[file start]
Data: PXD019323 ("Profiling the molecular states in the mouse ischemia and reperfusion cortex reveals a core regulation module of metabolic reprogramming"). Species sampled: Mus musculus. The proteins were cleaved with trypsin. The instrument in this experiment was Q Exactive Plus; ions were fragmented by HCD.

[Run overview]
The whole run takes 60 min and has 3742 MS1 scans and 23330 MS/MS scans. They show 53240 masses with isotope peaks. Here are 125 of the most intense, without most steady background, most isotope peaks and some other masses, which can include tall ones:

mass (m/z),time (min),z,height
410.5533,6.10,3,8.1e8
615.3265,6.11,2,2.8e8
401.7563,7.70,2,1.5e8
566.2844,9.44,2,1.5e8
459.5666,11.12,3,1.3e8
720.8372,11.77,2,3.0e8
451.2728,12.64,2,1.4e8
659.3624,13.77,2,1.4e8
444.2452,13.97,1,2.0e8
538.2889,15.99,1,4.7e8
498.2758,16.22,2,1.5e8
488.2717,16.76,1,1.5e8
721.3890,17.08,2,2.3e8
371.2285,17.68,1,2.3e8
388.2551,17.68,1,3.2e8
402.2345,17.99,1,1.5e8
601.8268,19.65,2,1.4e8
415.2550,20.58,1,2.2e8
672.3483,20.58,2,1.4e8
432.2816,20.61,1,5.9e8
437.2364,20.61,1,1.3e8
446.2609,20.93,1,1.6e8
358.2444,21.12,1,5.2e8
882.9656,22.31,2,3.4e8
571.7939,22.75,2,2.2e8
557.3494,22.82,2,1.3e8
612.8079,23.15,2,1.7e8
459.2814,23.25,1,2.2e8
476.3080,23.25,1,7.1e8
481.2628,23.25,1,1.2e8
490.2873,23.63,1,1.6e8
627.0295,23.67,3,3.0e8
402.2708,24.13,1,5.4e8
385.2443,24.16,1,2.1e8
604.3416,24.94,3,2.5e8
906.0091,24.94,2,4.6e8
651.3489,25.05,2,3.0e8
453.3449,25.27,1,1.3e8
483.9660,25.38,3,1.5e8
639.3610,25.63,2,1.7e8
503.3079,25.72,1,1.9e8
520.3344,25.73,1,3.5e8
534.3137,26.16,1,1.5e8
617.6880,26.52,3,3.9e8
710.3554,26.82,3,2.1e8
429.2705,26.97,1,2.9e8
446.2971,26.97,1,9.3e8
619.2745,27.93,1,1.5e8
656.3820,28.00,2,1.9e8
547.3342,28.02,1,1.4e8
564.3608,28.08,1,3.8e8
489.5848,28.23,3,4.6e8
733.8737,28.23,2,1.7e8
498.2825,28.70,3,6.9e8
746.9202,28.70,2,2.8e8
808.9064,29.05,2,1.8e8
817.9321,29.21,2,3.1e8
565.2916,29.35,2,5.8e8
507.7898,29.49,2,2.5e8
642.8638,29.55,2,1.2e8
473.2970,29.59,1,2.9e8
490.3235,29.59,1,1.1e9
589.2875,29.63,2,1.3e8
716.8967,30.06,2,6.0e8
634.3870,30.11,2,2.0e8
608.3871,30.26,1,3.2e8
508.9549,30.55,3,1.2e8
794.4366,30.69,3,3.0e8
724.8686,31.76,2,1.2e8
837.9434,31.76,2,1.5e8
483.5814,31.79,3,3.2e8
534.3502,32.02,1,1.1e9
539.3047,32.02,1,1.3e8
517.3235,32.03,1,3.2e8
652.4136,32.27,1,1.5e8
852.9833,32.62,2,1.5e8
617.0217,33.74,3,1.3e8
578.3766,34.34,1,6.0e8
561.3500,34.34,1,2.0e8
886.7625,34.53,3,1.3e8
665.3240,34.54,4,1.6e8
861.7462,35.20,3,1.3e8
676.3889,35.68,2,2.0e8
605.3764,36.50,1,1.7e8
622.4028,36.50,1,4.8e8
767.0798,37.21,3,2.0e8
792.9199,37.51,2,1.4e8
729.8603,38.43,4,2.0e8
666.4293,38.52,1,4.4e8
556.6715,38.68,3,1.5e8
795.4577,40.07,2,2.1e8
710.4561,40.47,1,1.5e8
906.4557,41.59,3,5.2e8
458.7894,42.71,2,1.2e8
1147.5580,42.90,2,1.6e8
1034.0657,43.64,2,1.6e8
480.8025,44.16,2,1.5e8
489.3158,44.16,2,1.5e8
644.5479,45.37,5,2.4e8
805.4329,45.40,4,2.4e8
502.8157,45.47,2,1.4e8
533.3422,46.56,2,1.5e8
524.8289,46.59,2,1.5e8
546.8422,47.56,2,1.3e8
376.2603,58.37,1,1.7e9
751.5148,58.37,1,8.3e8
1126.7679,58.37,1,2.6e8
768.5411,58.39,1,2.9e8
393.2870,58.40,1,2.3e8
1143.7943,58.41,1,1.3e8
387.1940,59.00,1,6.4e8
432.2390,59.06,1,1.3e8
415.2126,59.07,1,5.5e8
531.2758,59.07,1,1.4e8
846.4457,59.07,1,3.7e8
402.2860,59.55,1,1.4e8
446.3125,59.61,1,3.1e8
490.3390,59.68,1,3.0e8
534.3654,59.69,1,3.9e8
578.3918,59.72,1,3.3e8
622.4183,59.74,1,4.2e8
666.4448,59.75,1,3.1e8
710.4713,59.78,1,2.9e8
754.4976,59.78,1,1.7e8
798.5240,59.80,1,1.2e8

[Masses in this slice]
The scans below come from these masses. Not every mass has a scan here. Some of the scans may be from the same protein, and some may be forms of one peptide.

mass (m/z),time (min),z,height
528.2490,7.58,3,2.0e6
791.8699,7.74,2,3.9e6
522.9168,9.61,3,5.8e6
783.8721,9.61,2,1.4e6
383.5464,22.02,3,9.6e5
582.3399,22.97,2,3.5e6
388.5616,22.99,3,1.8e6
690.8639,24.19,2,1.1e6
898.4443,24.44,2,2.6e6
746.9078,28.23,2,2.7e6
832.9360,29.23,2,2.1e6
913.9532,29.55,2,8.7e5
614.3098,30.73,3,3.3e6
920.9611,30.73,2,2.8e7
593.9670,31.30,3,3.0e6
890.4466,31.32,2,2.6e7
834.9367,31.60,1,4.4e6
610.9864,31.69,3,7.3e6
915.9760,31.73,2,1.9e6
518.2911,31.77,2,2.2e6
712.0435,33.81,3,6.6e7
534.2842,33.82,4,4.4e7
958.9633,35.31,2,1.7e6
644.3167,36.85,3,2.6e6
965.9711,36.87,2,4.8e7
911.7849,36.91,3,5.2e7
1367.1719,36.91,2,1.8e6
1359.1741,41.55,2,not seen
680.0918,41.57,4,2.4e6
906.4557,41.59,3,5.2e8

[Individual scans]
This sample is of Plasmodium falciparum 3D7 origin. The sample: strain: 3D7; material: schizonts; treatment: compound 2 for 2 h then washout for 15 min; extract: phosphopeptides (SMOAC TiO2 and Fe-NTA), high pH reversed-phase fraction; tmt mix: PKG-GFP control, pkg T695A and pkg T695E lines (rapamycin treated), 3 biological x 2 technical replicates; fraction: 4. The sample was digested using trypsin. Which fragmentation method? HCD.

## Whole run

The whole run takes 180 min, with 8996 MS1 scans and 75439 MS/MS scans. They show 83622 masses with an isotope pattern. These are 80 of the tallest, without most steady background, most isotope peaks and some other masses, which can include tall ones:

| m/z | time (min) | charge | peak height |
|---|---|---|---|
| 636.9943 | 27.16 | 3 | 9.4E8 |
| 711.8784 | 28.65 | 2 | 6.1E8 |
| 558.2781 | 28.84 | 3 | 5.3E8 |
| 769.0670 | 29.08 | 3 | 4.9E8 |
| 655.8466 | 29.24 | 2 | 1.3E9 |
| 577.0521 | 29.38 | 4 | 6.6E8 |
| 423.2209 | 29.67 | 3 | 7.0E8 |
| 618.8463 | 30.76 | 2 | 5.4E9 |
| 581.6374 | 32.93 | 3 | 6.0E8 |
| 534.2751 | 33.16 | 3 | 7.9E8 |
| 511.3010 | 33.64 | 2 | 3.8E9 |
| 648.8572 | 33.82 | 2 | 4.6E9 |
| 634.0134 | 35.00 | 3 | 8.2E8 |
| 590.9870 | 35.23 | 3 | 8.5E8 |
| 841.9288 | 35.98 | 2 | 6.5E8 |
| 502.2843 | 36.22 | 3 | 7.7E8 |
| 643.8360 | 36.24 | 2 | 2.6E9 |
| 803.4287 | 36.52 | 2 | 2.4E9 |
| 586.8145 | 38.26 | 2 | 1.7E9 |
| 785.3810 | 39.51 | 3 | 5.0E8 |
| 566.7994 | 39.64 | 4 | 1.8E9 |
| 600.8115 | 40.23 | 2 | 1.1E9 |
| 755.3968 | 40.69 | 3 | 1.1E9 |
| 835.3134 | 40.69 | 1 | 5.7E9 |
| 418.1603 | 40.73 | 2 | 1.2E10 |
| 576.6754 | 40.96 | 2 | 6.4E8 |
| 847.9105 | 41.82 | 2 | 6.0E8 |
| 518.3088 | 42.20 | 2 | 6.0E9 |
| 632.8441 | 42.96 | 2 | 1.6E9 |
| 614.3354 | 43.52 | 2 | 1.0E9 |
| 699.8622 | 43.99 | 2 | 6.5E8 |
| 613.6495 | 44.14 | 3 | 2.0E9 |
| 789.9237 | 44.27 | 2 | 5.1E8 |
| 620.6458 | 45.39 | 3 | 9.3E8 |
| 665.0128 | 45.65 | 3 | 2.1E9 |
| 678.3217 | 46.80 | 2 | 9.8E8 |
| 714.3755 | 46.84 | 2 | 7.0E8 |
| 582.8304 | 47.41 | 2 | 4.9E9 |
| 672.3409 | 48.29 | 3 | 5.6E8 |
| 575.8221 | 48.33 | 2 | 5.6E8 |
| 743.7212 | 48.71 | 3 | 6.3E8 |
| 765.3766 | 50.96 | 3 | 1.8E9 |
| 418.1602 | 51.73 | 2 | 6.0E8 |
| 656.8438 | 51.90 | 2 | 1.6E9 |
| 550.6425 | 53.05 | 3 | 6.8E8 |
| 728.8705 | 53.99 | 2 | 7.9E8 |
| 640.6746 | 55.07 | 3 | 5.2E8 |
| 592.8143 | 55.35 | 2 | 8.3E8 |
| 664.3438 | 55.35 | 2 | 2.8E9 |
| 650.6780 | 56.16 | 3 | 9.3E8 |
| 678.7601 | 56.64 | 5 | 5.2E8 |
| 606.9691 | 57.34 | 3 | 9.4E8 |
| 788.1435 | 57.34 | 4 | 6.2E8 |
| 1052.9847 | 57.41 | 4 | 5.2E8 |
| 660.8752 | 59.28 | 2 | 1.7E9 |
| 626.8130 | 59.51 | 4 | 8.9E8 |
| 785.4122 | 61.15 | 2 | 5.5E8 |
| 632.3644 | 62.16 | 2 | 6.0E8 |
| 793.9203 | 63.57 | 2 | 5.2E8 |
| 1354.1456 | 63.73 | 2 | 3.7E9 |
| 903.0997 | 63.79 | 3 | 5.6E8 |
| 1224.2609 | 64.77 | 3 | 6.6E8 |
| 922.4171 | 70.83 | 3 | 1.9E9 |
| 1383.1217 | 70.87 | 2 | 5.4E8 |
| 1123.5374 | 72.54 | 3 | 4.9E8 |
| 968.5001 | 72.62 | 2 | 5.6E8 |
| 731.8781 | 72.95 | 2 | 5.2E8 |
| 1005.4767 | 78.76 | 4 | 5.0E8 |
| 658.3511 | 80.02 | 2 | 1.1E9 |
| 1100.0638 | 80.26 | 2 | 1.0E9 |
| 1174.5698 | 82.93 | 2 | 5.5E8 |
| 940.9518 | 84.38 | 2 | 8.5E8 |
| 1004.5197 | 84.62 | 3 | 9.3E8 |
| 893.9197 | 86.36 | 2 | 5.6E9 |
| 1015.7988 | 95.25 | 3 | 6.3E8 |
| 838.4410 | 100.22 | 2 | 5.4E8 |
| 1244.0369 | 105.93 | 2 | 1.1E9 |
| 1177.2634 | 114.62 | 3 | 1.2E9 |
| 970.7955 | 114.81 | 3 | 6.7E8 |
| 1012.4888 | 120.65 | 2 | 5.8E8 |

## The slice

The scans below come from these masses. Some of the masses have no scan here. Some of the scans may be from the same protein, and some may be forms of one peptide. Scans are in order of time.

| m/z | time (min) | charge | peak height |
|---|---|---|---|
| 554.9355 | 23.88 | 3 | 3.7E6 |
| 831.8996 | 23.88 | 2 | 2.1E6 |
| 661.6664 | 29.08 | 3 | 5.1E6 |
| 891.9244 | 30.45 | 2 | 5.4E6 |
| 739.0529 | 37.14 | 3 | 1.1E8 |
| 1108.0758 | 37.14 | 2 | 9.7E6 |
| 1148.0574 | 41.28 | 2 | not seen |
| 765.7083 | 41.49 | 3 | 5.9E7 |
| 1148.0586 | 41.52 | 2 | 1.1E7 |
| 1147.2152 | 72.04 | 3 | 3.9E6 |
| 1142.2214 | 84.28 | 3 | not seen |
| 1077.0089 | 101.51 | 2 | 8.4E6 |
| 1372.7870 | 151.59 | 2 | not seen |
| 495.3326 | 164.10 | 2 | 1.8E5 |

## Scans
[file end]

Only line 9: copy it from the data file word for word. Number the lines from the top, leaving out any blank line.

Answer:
459.5666,11.12,3,1.3e8